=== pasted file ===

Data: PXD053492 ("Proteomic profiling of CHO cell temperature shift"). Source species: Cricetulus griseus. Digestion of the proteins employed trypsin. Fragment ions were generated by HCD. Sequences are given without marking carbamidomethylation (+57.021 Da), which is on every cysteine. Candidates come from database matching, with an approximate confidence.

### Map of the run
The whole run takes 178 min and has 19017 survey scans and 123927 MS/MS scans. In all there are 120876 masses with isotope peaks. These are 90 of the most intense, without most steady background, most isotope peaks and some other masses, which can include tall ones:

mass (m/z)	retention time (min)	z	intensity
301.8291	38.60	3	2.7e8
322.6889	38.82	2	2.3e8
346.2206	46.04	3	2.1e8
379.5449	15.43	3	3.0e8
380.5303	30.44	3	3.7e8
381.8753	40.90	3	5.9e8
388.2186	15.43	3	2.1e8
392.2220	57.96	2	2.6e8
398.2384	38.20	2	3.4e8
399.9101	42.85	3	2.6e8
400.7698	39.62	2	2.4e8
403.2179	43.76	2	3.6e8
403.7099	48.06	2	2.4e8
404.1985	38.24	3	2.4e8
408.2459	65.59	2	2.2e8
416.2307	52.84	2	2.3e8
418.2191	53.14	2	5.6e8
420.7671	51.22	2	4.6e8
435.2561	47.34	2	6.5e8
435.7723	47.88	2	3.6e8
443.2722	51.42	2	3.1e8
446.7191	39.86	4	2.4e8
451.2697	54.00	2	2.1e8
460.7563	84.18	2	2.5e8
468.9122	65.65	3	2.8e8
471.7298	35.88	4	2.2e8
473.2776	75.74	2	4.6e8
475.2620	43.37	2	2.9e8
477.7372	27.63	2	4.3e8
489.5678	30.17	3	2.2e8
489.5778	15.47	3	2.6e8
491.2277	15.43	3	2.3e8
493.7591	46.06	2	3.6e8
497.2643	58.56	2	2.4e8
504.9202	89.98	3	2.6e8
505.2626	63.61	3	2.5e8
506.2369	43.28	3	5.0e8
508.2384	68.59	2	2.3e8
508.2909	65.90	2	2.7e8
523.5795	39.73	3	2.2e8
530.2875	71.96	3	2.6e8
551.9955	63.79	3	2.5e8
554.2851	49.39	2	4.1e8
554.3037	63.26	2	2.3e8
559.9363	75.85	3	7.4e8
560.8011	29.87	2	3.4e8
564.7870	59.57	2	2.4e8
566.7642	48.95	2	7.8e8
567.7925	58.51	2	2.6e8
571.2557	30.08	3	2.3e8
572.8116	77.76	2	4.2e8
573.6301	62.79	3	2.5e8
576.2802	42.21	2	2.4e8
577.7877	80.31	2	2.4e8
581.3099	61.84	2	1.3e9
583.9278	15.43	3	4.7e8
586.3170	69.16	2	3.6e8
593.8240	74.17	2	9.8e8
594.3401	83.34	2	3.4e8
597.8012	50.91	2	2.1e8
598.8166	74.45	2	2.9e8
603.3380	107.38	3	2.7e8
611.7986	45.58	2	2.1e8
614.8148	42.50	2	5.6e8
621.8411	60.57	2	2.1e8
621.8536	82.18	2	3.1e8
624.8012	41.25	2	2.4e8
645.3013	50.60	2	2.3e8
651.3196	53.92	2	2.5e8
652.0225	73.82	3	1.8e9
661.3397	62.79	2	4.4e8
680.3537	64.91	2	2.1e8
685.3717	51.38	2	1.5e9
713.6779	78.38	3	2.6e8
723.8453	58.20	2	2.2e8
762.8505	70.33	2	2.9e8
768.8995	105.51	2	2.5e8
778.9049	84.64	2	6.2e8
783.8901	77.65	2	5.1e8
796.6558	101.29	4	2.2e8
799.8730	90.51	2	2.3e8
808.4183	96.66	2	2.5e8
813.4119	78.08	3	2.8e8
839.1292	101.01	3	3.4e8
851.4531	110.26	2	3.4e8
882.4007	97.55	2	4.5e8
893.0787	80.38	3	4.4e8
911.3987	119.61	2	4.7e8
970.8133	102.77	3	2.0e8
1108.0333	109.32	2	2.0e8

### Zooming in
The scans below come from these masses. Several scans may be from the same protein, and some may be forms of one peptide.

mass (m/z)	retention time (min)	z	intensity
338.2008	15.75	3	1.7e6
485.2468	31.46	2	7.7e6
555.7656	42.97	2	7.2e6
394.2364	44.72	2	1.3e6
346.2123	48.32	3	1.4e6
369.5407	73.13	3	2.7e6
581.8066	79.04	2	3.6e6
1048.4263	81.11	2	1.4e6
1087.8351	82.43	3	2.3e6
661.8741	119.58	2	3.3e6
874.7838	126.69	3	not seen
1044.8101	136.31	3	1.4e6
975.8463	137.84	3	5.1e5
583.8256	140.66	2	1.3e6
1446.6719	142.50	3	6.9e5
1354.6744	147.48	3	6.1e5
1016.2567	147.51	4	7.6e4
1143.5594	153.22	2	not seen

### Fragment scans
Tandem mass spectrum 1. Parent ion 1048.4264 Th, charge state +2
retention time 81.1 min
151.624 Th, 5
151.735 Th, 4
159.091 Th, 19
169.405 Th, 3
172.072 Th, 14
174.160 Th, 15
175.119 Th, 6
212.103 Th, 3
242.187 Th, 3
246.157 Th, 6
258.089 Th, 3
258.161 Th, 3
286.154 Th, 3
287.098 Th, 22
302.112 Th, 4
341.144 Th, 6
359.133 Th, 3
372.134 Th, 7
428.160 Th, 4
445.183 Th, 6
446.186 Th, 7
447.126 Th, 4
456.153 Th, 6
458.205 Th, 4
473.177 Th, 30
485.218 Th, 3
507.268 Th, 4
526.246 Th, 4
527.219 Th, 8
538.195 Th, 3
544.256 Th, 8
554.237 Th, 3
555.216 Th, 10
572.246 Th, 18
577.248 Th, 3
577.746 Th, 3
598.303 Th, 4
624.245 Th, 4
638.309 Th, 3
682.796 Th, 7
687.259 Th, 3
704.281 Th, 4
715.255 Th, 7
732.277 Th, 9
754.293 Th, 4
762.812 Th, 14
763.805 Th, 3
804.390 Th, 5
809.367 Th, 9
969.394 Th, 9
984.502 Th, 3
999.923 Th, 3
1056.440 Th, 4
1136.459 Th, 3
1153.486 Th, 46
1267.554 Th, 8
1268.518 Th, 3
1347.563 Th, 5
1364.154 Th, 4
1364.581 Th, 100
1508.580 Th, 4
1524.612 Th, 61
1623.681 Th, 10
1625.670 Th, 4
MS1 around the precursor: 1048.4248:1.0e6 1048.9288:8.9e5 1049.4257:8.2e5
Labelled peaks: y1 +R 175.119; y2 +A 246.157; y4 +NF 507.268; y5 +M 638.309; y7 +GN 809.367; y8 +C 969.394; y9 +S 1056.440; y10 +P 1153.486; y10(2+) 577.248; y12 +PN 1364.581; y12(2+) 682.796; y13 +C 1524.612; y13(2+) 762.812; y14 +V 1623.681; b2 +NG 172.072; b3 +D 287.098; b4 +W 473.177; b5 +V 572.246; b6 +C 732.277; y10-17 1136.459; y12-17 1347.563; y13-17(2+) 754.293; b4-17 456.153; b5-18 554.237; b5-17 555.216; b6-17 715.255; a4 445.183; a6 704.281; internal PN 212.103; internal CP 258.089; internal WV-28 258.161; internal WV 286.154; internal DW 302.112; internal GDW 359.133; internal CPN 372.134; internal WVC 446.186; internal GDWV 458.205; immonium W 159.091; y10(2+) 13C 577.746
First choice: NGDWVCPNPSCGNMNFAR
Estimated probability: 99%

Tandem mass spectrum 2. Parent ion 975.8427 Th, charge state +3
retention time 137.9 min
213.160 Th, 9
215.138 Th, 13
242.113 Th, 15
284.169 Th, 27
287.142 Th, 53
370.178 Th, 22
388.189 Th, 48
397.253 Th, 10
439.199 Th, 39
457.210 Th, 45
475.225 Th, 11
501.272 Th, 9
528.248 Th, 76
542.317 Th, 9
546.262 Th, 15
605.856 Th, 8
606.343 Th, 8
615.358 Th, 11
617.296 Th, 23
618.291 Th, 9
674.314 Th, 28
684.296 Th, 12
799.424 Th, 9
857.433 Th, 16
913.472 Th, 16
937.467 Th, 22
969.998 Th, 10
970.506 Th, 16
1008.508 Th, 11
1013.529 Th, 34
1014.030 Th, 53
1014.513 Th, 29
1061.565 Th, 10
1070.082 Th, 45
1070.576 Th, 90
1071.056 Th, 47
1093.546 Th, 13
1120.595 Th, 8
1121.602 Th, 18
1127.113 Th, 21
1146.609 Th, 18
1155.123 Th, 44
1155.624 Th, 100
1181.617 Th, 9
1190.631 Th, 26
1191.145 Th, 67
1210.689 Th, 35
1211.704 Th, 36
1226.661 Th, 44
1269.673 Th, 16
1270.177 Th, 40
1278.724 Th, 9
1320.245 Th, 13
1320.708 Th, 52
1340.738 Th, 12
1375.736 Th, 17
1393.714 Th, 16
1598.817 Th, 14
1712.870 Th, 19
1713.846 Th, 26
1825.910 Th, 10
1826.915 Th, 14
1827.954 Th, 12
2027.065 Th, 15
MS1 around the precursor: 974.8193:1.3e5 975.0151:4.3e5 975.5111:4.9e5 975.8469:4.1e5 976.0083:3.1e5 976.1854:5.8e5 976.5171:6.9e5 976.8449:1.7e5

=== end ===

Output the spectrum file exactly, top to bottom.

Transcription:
Data: PXD053492 ("Proteomic profiling of CHO cell temperature shift"). Source species: Cricetulus griseus. Digestion of the proteins employed trypsin. Fragment ions were generated by HCD. Sequences are given without marking carbamidomethylation (+57.021 Da), which is on every cysteine. Candidates come from database matching, with an approximate confidence.

### Map of the run
The whole run takes 178 min and has 19017 survey scans and 123927 MS/MS scans. In all there are 120876 masses with isotope peaks. These are 90 of the most intense, without most steady background, most isotope peaks and some other masses, which can include tall ones:

mass (m/z)	retention time (min)	z	intensity
301.8291	38.60	3	2.7e8
322.6889	38.82	2	2.3e8
346.2206	46.04	3	2.1e8
379.5449	15.43	3	3.0e8
380.5303	30.44	3	3.7e8
381.8753	40.90	3	5.9e8
388.2186	15.43	3	2.1e8
392.2220	57.96	2	2.6e8
398.2384	38.20	2	3.4e8
399.9101	42.85	3	2.6e8
400.7698	39.62	2	2.4e8
403.2179	43.76	2	3.6e8
403.7099	48.06	2	2.4e8
404.1985	38.24	3	2.4e8
408.2459	65.59	2	2.2e8
416.2307	52.84	2	2.3e8
418.2191	53.14	2	5.6e8
420.7671	51.22	2	4.6e8
435.2561	47.34	2	6.5e8
435.7723	47.88	2	3.6e8
443.2722	51.42	2	3.1e8
446.7191	39.86	4	2.4e8
451.2697	54.00	2	2.1e8
460.7563	84.18	2	2.5e8
468.9122	65.65	3	2.8e8
471.7298	35.88	4	2.2e8
473.2776	75.74	2	4.6e8
475.2620	43.37	2	2.9e8
477.7372	27.63	2	4.3e8
489.5678	30.17	3	2.2e8
489.5778	15.47	3	2.6e8
491.2277	15.43	3	2.3e8
493.7591	46.06	2	3.6e8
497.2643	58.56	2	2.4e8
504.9202	89.98	3	2.6e8
505.2626	63.61	3	2.5e8
506.2369	43.28	3	5.0e8
508.2384	68.59	2	2.3e8
508.2909	65.90	2	2.7e8
523.5795	39.73	3	2.2e8
530.2875	71.96	3	2.6e8
551.9955	63.79	3	2.5e8
554.2851	49.39	2	4.1e8
554.3037	63.26	2	2.3e8
559.9363	75.85	3	7.4e8
560.8011	29.87	2	3.4e8
564.7870	59.57	2	2.4e8
566.7642	48.95	2	7.8e8
567.7925	58.51	2	2.6e8
571.2557	30.08	3	2.3e8
572.8116	77.76	2	4.2e8
573.6301	62.79	3	2.5e8
576.2802	42.21	2	2.4e8
577.7877	80.31	2	2.4e8
581.3099	61.84	2	1.3e9
583.9278	15.43	3	4.7e8
586.3170	69.16	2	3.6e8
593.8240	74.17	2	9.8e8
594.3401	83.34	2	3.4e8
597.8012	50.91	2	2.1e8
598.8166	74.45	2	2.9e8
603.3380	107.38	3	2.7e8
611.7986	45.58	2	2.1e8
614.8148	42.50	2	5.6e8
621.8411	60.57	2	2.1e8
621.8536	82.18	2	3.1e8
624.8012	41.25	2	2.4e8
645.3013	50.60	2	2.3e8
651.3196	53.92	2	2.5e8
652.0225	73.82	3	1.8e9
661.3397	62.79	2	4.4e8
680.3537	64.91	2	2.1e8
685.3717	51.38	2	1.5e9
713.6779	78.38	3	2.6e8
723.8453	58.20	2	2.2e8
762.8505	70.33	2	2.9e8
768.8995	105.51	2	2.5e8
778.9049	84.64	2	6.2e8
783.8901	77.65	2	5.1e8
796.6558	101.29	4	2.2e8
799.8730	90.51	2	2.3e8
808.4183	96.66	2	2.5e8
813.4119	78.08	3	2.8e8
839.1292	101.01	3	3.4e8
851.4531	110.26	2	3.4e8
882.4007	97.55	2	4.5e8
893.0787	80.38	3	4.4e8
911.3987	119.61	2	4.7e8
970.8133	102.77	3	2.0e8
1108.0333	109.32	2	2.0e8

### Zooming in
The scans below come from these masses. Several scans may be from the same protein, and some may be forms of one peptide.

mass (m/z)	retention time (min)	z	intensity
338.2008	15.75	3	1.7e6
485.2468	31.46	2	7.7e6
555.7656	42.97	2	7.2e6
394.2364	44.72	2	1.3e6
346.2123	48.32	3	1.4e6
369.5407	73.13	3	2.7e6
581.8066	79.04	2	3.6e6
1048.4263	81.11	2	1.4e6
1087.8351	82.43	3	2.3e6
661.8741	119.58	2	3.3e6
874.7838	126.69	3	not seen
1044.8101	136.31	3	1.4e6
975.8463	137.84	3	5.1e5
583.8256	140.66	2	1.3e6
1446.6719	142.50	3	6.9e5
1354.6744	147.48	3	6.1e5
1016.2567	147.51	4	7.6e4
1143.5594	153.22	2	not seen

### Fragment scans
Tandem mass spectrum 1. Parent ion 1048.4264 Th, charge state +2
retention time 81.1 min
151.624 Th, 5
151.735 Th, 4
159.091 Th, 19
169.405 Th, 3
172.072 Th, 14
174.160 Th, 15
175.119 Th, 6
212.103 Th, 3
242.187 Th, 3
246.157 Th, 6
258.089 Th, 3
258.161 Th, 3
286.154 Th, 3
287.098 Th, 22
302.112 Th, 4
341.144 Th, 6
359.133 Th, 3
372.134 Th, 7
428.160 Th, 4
445.183 Th, 6
446.186 Th, 7
447.126 Th, 4
456.153 Th, 6
458.205 Th, 4
473.177 Th, 30
485.218 Th, 3
507.268 Th, 4
526.246 Th, 4
527.219 Th, 8
538.195 Th, 3
544.256 Th, 8
554.237 Th, 3
555.216 Th, 10
572.246 Th, 18
577.248 Th, 3
577.746 Th, 3
598.303 Th, 4
624.245 Th, 4
638.309 Th, 3
682.796 Th, 7
687.259 Th, 3
704.281 Th, 4
715.255 Th, 7
732.277 Th, 9
754.293 Th, 4
762.812 Th, 14
763.805 Th, 3
804.390 Th, 5
809.367 Th, 9
969.394 Th, 9
984.502 Th, 3
999.923 Th, 3
1056.440 Th, 4
1136.459 Th, 3
1153.486 Th, 46
1267.554 Th, 8
1268.518 Th, 3
1347.563 Th, 5
1364.154 Th, 4
1364.581 Th, 100
1508.580 Th, 4
1524.612 Th, 61
1623.681 Th, 10
1625.670 Th, 4
MS1 around the precursor: 1048.4248:1.0e6 1048.9288:8.9e5 1049.4257:8.2e5
Labelled peaks: y1 +R 175.119; y2 +A 246.157; y4 +NF 507.268; y5 +M 638.309; y7 +GN 809.367; y8 +C 969.394; y9 +S 1056.440; y10 +P 1153.486; y10(2+) 577.248; y12 +PN 1364.581; y12(2+) 682.796; y13 +C 1524.612; y13(2+) 762.812; y14 +V 1623.681; b2 +NG 172.072; b3 +D 287.098; b4 +W 473.177; b5 +V 572.246; b6 +C 732.277; y10-17 1136.459; y12-17 1347.563; y13-17(2+) 754.293; b4-17 456.153; b5-18 554.237; b5-17 555.216; b6-17 715.255; a4 445.183; a6 704.281; internal PN 212.103; internal CP 258.089; internal WV-28 258.161; internal WV 286.154; internal DW 302.112; internal GDW 359.133; internal CPN 372.134; internal WVC 446.186; internal GDWV 458.205; immonium W 159.091; y10(2+) 13C 577.746
First choice: NGDWVCPNPSCGNMNFAR
Estimated probability: 99%

Tandem mass spectrum 2. Parent ion 975.8427 Th, charge state +3
retention time 137.9 min
213.160 Th, 9
215.138 Th, 13
242.113 Th, 15
284.169 Th, 27
287.142 Th, 53
370.178 Th, 22
388.189 Th, 48
397.253 Th, 10
439.199 Th, 39
457.210 Th, 45
475.225 Th, 11
501.272 Th, 9
528.248 Th, 76
542.317 Th, 9
546.262 Th, 15
605.856 Th, 8
606.343 Th, 8
615.358 Th, 11
617.296 Th, 23
618.291 Th, 9
674.314 Th, 28
684.296 Th, 12
799.424 Th, 9
857.433 Th, 16
913.472 Th, 16
937.467 Th, 22
969.998 Th, 10
970.506 Th, 16
1008.508 Th, 11
1013.529 Th, 34
1014.030 Th, 53
1014.513 Th, 29
1061.565 Th, 10
1070.082 Th, 45
1070.576 Th, 90
1071.056 Th, 47
1093.546 Th, 13
1120.595 Th, 8
1121.602 Th, 18
1127.113 Th, 21
1146.609 Th, 18
1155.123 Th, 44
1155.624 Th, 100
1181.617 Th, 9
1190.631 Th, 26
1191.145 Th, 67
1210.689 Th, 35
1211.704 Th, 36
1226.661 Th, 44
1269.673 Th, 16
1270.177 Th, 40
1278.724 Th, 9
1320.245 Th, 13
1320.708 Th, 52
1340.738 Th, 12
1375.736 Th, 17
1393.714 Th, 16
1598.817 Th, 14
1712.870 Th, 19
1713.846 Th, 26
1825.910 Th, 10
1826.915 Th, 14
1827.954 Th, 12
2027.065 Th, 15
MS1 around the precursor: 974.8193:1.3e5 975.0151:4.3e5 975.5111:4.9e5 975.8469:4.1e5 976.0083:3.1e5 976.1854:5.8e5 976.5171:6.9e5 976.8449:1.7e5